Scientists “scent train” honeybees to boost sunflowers’ seed production
If you want a dog to hunt something down, it helps to let them sniff an item to pick up the scent. Now, researchers reporting in the journal Current Biology on September 17 have found that scent training honeybees in the hive might work in a similar way–and that this approach could make bees more efficient in pollinating a desired crop. The findings show that honeybees given food scented with odours that mimicked sunflowers supported a significant increase in sunflower crop production.
“We show that it’s possible to condition honeybees to a rewarded odor inside the colony, and this experience modifies the bees’ odour-guided behaviours later,” says Walter Farina of Universidad de Buenos Aires, Argentina. “The most surprising and relevant result is that the foraging preferences for the target crop are so prolonged and intensive that it promoted significant increases in the crop yields.”
Farina’s team had previously shown that honeybees could establish stable and long-term memory related to food scents inside the nest. They also knew that those in-hive memories could influence the bees’ choices about which plants to visit later.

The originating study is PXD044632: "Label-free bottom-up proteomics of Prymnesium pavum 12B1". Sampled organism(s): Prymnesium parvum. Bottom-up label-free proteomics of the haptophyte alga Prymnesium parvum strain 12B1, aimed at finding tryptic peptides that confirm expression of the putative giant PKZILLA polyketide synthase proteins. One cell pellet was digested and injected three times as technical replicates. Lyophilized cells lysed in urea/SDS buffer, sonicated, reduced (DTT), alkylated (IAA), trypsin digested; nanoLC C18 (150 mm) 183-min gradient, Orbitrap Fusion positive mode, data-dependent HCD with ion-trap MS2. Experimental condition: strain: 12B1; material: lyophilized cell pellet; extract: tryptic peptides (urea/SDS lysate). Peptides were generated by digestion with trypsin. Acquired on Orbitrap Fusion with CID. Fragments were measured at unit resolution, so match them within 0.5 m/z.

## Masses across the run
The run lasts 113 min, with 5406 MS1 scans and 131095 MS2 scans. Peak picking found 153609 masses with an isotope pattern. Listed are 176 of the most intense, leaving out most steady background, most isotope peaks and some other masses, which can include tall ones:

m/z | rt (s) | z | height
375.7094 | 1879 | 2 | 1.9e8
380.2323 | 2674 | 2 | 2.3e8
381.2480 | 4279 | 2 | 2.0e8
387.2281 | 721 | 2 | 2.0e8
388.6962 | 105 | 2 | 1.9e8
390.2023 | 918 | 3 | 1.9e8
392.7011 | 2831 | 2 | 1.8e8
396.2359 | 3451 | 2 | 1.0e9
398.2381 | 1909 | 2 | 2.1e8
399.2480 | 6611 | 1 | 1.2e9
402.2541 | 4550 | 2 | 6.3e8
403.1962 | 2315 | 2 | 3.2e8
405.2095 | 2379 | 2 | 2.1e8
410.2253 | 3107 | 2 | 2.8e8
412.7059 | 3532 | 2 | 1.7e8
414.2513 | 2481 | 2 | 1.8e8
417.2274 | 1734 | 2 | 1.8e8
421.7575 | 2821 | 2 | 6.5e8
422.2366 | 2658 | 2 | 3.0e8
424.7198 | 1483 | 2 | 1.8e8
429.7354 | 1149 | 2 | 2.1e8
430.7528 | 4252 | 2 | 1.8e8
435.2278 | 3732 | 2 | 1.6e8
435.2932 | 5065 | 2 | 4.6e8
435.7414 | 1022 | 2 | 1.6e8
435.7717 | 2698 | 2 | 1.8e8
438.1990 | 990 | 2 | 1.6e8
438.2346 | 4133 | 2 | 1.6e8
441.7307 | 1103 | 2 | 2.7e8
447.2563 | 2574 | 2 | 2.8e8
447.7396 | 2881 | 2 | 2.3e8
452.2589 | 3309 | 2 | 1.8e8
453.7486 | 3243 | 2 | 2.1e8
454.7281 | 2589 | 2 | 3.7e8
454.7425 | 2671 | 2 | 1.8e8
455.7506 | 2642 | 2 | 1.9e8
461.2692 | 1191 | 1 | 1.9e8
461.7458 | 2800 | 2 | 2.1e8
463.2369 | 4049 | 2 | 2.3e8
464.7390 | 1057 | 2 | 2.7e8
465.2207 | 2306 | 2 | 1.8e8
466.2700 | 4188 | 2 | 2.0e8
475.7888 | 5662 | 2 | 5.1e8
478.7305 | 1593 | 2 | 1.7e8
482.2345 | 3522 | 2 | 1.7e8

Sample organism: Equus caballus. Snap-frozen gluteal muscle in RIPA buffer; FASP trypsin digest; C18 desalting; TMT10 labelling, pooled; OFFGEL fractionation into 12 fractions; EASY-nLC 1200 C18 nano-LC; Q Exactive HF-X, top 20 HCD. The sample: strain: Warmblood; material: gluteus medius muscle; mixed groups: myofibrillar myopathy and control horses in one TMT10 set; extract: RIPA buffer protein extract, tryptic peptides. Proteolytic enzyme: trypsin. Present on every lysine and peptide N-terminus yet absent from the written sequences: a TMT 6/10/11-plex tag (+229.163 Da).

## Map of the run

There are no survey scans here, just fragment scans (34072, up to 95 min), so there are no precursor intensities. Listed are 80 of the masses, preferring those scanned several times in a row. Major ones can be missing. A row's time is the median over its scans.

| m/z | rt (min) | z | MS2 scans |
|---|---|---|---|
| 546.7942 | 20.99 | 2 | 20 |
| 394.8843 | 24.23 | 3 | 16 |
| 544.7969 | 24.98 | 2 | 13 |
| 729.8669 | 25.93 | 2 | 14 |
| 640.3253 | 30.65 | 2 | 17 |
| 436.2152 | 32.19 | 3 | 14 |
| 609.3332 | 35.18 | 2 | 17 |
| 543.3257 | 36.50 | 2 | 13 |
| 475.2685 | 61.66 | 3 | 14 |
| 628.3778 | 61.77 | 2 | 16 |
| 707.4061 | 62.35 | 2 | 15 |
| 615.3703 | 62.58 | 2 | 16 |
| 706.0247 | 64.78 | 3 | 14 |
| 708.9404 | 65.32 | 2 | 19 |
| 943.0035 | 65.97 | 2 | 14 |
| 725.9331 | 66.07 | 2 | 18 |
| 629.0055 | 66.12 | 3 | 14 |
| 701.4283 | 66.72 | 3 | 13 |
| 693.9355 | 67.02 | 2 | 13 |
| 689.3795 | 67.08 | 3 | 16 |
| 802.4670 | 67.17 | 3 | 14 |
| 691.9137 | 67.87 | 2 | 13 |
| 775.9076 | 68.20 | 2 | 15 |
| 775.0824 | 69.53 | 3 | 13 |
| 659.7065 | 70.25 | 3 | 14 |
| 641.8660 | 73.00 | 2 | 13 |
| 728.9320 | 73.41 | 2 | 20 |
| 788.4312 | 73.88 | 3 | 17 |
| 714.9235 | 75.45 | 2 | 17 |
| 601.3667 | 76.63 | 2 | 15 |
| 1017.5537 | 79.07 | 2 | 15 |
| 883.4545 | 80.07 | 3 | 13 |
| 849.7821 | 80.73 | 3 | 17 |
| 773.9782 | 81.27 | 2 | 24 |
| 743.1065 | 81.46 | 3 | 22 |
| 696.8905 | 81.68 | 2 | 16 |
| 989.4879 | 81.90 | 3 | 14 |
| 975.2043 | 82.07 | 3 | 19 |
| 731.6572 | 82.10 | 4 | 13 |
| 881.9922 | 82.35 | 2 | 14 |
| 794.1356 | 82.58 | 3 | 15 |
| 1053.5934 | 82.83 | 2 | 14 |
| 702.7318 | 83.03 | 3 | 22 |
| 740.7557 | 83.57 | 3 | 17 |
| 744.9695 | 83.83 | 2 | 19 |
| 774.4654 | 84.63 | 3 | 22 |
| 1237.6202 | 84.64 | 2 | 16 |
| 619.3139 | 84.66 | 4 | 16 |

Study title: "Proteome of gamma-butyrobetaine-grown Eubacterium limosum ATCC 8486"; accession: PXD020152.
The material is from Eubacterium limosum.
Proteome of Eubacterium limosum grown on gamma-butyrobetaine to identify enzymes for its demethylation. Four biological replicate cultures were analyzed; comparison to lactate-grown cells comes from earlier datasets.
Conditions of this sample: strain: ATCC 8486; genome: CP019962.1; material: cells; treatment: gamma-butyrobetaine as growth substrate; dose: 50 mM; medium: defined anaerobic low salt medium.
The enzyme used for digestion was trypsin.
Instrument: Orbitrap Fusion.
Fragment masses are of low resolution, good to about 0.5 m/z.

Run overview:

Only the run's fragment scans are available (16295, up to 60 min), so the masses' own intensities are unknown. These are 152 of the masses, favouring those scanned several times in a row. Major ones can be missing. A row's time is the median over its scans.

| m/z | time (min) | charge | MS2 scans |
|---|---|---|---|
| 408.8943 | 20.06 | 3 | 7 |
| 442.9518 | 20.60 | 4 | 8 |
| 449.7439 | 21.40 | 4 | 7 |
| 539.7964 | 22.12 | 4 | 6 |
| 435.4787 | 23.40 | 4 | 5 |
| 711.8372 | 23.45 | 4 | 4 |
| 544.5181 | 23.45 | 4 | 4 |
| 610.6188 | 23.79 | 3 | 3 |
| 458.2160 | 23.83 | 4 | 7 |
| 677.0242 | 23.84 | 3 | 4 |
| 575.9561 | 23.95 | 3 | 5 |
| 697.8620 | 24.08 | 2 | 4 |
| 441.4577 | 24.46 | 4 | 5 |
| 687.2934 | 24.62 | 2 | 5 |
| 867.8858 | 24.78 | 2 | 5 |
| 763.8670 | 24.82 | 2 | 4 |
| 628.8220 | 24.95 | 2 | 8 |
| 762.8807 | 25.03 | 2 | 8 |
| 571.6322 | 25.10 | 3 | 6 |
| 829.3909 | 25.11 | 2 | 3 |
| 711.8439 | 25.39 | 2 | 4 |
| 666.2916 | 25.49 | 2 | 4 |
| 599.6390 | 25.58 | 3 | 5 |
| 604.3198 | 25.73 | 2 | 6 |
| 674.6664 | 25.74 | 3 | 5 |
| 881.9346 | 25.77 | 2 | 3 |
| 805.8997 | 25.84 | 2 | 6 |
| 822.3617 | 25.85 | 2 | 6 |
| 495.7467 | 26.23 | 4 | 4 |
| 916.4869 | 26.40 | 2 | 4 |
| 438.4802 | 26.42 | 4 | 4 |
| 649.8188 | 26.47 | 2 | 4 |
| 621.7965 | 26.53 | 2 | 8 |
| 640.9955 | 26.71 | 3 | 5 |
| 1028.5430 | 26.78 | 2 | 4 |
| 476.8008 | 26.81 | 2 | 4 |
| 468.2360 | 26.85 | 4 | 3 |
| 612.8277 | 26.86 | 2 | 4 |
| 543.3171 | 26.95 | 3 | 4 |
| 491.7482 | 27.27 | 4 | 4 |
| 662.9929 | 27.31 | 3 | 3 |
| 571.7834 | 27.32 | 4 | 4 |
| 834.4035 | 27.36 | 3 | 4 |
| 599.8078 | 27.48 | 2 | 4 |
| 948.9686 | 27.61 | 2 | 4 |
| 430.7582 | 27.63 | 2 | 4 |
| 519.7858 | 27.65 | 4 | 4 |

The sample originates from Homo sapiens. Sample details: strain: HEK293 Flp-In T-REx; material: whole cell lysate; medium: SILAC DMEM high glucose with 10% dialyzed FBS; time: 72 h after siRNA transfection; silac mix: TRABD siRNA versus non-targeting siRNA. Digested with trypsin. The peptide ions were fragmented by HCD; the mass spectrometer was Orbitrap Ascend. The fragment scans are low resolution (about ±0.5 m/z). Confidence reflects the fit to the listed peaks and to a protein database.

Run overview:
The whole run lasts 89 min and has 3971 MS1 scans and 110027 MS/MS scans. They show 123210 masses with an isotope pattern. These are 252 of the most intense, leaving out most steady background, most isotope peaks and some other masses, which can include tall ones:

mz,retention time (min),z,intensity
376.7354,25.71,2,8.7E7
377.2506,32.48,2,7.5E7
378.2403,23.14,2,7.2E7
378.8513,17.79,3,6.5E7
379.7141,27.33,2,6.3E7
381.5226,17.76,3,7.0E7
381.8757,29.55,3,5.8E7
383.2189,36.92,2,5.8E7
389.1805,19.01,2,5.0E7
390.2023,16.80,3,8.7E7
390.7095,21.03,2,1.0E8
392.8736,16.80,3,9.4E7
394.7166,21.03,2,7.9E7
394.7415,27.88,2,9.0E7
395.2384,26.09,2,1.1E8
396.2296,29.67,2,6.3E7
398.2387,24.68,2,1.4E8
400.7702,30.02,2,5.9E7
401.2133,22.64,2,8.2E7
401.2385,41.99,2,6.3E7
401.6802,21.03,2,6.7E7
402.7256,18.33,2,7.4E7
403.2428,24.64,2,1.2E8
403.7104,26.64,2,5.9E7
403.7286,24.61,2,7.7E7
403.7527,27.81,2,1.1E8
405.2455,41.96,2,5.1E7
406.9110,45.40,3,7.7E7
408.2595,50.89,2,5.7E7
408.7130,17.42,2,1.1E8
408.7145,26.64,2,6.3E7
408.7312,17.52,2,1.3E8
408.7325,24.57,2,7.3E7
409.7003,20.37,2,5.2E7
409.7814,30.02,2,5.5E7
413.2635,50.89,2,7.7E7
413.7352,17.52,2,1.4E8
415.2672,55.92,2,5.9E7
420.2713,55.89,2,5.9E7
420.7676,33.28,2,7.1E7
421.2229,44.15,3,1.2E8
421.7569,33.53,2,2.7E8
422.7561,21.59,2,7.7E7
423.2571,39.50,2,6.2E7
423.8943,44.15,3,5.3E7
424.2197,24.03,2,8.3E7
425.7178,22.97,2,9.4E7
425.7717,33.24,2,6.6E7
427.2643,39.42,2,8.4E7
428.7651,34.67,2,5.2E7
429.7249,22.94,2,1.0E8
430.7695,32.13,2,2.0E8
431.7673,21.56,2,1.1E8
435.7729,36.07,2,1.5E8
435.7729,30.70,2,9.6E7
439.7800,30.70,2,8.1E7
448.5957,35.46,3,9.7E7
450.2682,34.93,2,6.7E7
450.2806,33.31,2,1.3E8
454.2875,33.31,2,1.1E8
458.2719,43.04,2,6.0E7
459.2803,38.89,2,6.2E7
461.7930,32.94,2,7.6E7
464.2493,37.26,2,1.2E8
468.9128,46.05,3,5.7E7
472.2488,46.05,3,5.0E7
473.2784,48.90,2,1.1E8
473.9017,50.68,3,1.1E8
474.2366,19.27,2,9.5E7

To raise bees with a memory that would support later foraging on sunflowers, the researchers first developed a simple synthetic odorant mixture that the bees associated with the natural floral scent of sunflowers. Next, they fed the hives with scented food. They found that those early experiences and memories of the scent of sunflower influenced the bees’ later foraging preferences, as inferred by decoding their waggle dances.
The bees’ training led them to visit sunflowers more. Those trained bees also brought more sunflower pollen back to the hive. This increased visitation and foraging on sunflowers also boosted the flowers’ production of seeds by 29 to 57 percent.
“Through this procedure, it is possible to bias honeybee foraging activity and increase yields significantly,” Farina says. “In other words, pollination services might be improved in pollinator-dependent crops by using simple mimic odors as part of a precision pollination strategy.”
The researchers say they are now studying other pollinator-dependent crops, including almonds, pears, and apples. Ultimately, their goal is to develop an array of new odor mimics to improve pollination efficiency and productivity of many important agricultural crops.
From: Cell Press